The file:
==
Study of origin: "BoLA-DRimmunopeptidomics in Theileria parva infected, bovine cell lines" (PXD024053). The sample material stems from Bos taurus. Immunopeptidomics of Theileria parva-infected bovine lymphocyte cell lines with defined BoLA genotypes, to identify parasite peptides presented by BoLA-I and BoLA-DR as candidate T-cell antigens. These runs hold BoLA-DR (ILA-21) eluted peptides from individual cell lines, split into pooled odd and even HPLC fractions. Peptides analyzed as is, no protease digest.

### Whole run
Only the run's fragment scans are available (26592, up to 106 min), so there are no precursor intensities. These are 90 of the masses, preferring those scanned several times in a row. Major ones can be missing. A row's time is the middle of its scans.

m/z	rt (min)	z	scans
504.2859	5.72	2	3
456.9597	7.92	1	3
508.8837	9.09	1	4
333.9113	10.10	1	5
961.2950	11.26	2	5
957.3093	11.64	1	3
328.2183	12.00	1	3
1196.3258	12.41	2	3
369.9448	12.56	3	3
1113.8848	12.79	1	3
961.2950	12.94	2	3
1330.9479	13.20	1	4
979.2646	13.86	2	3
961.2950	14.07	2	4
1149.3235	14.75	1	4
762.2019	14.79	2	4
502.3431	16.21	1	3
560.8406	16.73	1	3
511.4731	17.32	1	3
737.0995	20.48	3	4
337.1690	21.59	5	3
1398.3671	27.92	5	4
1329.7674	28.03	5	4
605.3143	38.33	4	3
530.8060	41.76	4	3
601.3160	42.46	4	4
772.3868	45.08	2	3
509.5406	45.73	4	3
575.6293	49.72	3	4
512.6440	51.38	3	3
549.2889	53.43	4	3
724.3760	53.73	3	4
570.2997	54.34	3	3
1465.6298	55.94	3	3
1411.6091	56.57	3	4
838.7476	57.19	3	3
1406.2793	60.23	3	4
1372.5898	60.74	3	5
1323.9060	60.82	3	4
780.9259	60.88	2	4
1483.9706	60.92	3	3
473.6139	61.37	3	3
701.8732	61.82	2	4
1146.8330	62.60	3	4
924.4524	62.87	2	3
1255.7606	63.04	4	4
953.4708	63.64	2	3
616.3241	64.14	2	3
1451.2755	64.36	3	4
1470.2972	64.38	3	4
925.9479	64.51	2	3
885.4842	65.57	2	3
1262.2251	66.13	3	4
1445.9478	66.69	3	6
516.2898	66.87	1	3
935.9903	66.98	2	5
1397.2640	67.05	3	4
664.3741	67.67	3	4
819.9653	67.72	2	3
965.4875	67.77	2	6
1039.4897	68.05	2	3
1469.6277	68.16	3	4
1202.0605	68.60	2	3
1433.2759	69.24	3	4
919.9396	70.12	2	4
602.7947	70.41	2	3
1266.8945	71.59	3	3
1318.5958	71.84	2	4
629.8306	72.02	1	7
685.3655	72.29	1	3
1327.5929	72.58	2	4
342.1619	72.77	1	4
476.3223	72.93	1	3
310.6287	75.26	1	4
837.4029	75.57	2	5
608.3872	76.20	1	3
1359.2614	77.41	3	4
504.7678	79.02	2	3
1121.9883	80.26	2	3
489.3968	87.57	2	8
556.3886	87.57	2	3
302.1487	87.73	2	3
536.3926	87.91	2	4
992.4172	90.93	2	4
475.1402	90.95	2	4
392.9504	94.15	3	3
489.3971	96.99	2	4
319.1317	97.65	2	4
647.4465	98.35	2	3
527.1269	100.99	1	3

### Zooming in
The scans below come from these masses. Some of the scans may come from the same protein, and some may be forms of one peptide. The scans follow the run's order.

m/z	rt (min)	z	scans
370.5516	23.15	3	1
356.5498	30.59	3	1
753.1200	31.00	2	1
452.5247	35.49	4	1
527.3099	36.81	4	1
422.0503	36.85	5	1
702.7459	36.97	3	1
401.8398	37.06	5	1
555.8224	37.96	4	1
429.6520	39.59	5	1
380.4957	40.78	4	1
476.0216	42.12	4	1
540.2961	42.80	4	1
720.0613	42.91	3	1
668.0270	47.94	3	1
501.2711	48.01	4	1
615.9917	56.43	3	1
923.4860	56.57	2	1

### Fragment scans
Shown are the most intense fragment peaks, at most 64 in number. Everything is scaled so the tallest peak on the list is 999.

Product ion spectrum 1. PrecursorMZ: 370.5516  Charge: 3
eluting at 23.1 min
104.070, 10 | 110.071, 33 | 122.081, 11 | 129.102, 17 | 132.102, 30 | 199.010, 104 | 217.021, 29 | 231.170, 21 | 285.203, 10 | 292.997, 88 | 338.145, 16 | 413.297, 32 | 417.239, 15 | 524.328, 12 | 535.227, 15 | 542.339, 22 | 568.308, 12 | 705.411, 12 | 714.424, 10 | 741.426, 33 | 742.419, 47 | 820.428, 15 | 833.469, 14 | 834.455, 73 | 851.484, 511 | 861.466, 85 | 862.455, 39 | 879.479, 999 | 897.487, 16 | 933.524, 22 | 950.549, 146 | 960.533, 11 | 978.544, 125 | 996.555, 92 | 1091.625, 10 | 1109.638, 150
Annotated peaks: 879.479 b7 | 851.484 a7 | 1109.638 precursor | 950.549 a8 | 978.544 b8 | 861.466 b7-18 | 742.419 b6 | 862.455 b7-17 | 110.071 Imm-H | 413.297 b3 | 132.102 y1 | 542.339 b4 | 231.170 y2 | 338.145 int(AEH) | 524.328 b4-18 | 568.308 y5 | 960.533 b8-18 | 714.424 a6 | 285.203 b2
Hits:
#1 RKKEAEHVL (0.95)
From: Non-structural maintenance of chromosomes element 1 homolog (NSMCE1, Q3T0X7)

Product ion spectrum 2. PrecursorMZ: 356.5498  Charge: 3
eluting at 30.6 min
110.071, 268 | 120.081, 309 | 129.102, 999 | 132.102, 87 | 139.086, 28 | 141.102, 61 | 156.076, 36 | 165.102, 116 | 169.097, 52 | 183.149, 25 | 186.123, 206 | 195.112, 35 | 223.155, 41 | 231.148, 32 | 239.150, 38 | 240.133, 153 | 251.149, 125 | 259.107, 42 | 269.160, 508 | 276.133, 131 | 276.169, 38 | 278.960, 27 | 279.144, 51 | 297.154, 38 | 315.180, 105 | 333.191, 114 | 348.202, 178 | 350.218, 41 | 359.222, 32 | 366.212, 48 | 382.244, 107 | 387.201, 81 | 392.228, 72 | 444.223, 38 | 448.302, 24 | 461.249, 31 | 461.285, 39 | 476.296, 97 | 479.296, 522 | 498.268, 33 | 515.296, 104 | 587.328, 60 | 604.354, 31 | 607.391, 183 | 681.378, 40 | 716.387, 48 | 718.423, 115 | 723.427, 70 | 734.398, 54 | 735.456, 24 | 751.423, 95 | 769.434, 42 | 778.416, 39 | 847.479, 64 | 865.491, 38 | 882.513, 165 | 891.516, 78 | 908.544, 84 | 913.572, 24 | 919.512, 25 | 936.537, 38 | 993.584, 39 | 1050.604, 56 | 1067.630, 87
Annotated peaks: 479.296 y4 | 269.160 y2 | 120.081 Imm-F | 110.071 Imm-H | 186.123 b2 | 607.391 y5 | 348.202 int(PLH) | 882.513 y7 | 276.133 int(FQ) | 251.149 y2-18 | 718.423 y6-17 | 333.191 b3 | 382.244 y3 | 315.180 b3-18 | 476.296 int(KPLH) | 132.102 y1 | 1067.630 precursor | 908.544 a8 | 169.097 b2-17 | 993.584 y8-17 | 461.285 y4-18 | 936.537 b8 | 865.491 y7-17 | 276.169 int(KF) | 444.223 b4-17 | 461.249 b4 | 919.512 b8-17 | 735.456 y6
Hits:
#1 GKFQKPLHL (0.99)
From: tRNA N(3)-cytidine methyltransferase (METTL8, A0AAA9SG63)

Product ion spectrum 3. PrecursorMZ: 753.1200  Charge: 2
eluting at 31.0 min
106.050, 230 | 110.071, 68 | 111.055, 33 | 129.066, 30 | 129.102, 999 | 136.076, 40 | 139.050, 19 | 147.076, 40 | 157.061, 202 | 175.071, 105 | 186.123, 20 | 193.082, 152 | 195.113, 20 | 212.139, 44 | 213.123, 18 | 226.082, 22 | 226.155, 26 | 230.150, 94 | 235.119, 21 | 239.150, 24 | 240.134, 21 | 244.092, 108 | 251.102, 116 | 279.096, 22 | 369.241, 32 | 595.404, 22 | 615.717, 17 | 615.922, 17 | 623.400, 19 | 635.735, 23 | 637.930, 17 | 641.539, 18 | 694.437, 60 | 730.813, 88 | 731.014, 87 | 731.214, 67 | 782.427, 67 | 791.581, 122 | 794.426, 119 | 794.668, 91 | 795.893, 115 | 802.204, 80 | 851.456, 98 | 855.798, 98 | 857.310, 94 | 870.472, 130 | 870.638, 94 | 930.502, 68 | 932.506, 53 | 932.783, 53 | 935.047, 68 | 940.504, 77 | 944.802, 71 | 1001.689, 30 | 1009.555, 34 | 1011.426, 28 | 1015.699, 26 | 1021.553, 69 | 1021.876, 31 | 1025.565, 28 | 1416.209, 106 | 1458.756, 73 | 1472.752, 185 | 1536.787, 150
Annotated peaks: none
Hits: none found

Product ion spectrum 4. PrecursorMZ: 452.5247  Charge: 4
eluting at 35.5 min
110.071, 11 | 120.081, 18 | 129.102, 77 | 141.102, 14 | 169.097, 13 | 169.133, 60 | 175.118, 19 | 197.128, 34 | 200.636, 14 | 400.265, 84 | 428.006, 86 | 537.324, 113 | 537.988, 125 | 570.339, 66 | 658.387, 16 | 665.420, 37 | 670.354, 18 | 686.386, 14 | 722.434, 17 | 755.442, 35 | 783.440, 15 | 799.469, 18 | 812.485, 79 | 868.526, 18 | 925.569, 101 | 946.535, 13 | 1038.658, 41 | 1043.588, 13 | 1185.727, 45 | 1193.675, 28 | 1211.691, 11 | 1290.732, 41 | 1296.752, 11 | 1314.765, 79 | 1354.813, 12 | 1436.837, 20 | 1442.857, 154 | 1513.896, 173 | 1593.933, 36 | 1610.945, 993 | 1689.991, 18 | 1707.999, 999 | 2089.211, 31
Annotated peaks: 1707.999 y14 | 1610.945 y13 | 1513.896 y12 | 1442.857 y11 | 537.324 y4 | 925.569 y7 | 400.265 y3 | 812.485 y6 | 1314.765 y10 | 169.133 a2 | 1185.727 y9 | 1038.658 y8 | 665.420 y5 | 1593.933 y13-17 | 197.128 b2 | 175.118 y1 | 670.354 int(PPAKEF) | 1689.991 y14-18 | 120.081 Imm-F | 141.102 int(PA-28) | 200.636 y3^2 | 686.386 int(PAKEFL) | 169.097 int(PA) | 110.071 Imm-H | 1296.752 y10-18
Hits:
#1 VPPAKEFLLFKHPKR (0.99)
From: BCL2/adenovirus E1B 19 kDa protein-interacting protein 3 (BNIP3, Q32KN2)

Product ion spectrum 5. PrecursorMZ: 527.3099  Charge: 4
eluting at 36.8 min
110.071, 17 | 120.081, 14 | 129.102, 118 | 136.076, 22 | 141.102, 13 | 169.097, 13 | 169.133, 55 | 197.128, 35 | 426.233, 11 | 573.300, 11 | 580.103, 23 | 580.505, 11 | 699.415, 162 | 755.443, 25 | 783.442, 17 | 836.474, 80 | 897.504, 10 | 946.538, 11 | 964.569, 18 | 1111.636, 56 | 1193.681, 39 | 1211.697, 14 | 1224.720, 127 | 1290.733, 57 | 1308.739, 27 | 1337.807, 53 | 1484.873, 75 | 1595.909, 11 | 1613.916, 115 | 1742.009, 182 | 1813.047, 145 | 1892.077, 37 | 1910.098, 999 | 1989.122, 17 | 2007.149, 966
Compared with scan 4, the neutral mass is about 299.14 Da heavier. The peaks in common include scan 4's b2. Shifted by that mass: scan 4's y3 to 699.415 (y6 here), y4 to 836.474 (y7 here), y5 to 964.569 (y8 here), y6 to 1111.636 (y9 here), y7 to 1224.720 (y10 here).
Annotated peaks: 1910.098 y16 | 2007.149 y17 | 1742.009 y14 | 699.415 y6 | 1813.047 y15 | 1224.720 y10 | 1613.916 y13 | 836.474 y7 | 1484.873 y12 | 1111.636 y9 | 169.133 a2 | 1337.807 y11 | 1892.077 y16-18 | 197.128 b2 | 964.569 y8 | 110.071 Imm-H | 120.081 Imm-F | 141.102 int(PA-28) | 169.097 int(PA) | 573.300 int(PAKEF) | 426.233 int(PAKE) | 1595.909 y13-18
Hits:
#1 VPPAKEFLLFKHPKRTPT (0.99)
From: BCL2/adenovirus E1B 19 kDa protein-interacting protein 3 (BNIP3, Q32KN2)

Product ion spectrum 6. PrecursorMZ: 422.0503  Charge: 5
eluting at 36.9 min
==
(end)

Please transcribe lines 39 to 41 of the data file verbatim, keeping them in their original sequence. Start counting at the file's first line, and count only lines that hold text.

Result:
1411.6091	56.57	3	4
838.7476	57.19	3	3
1406.2793	60.23	3	4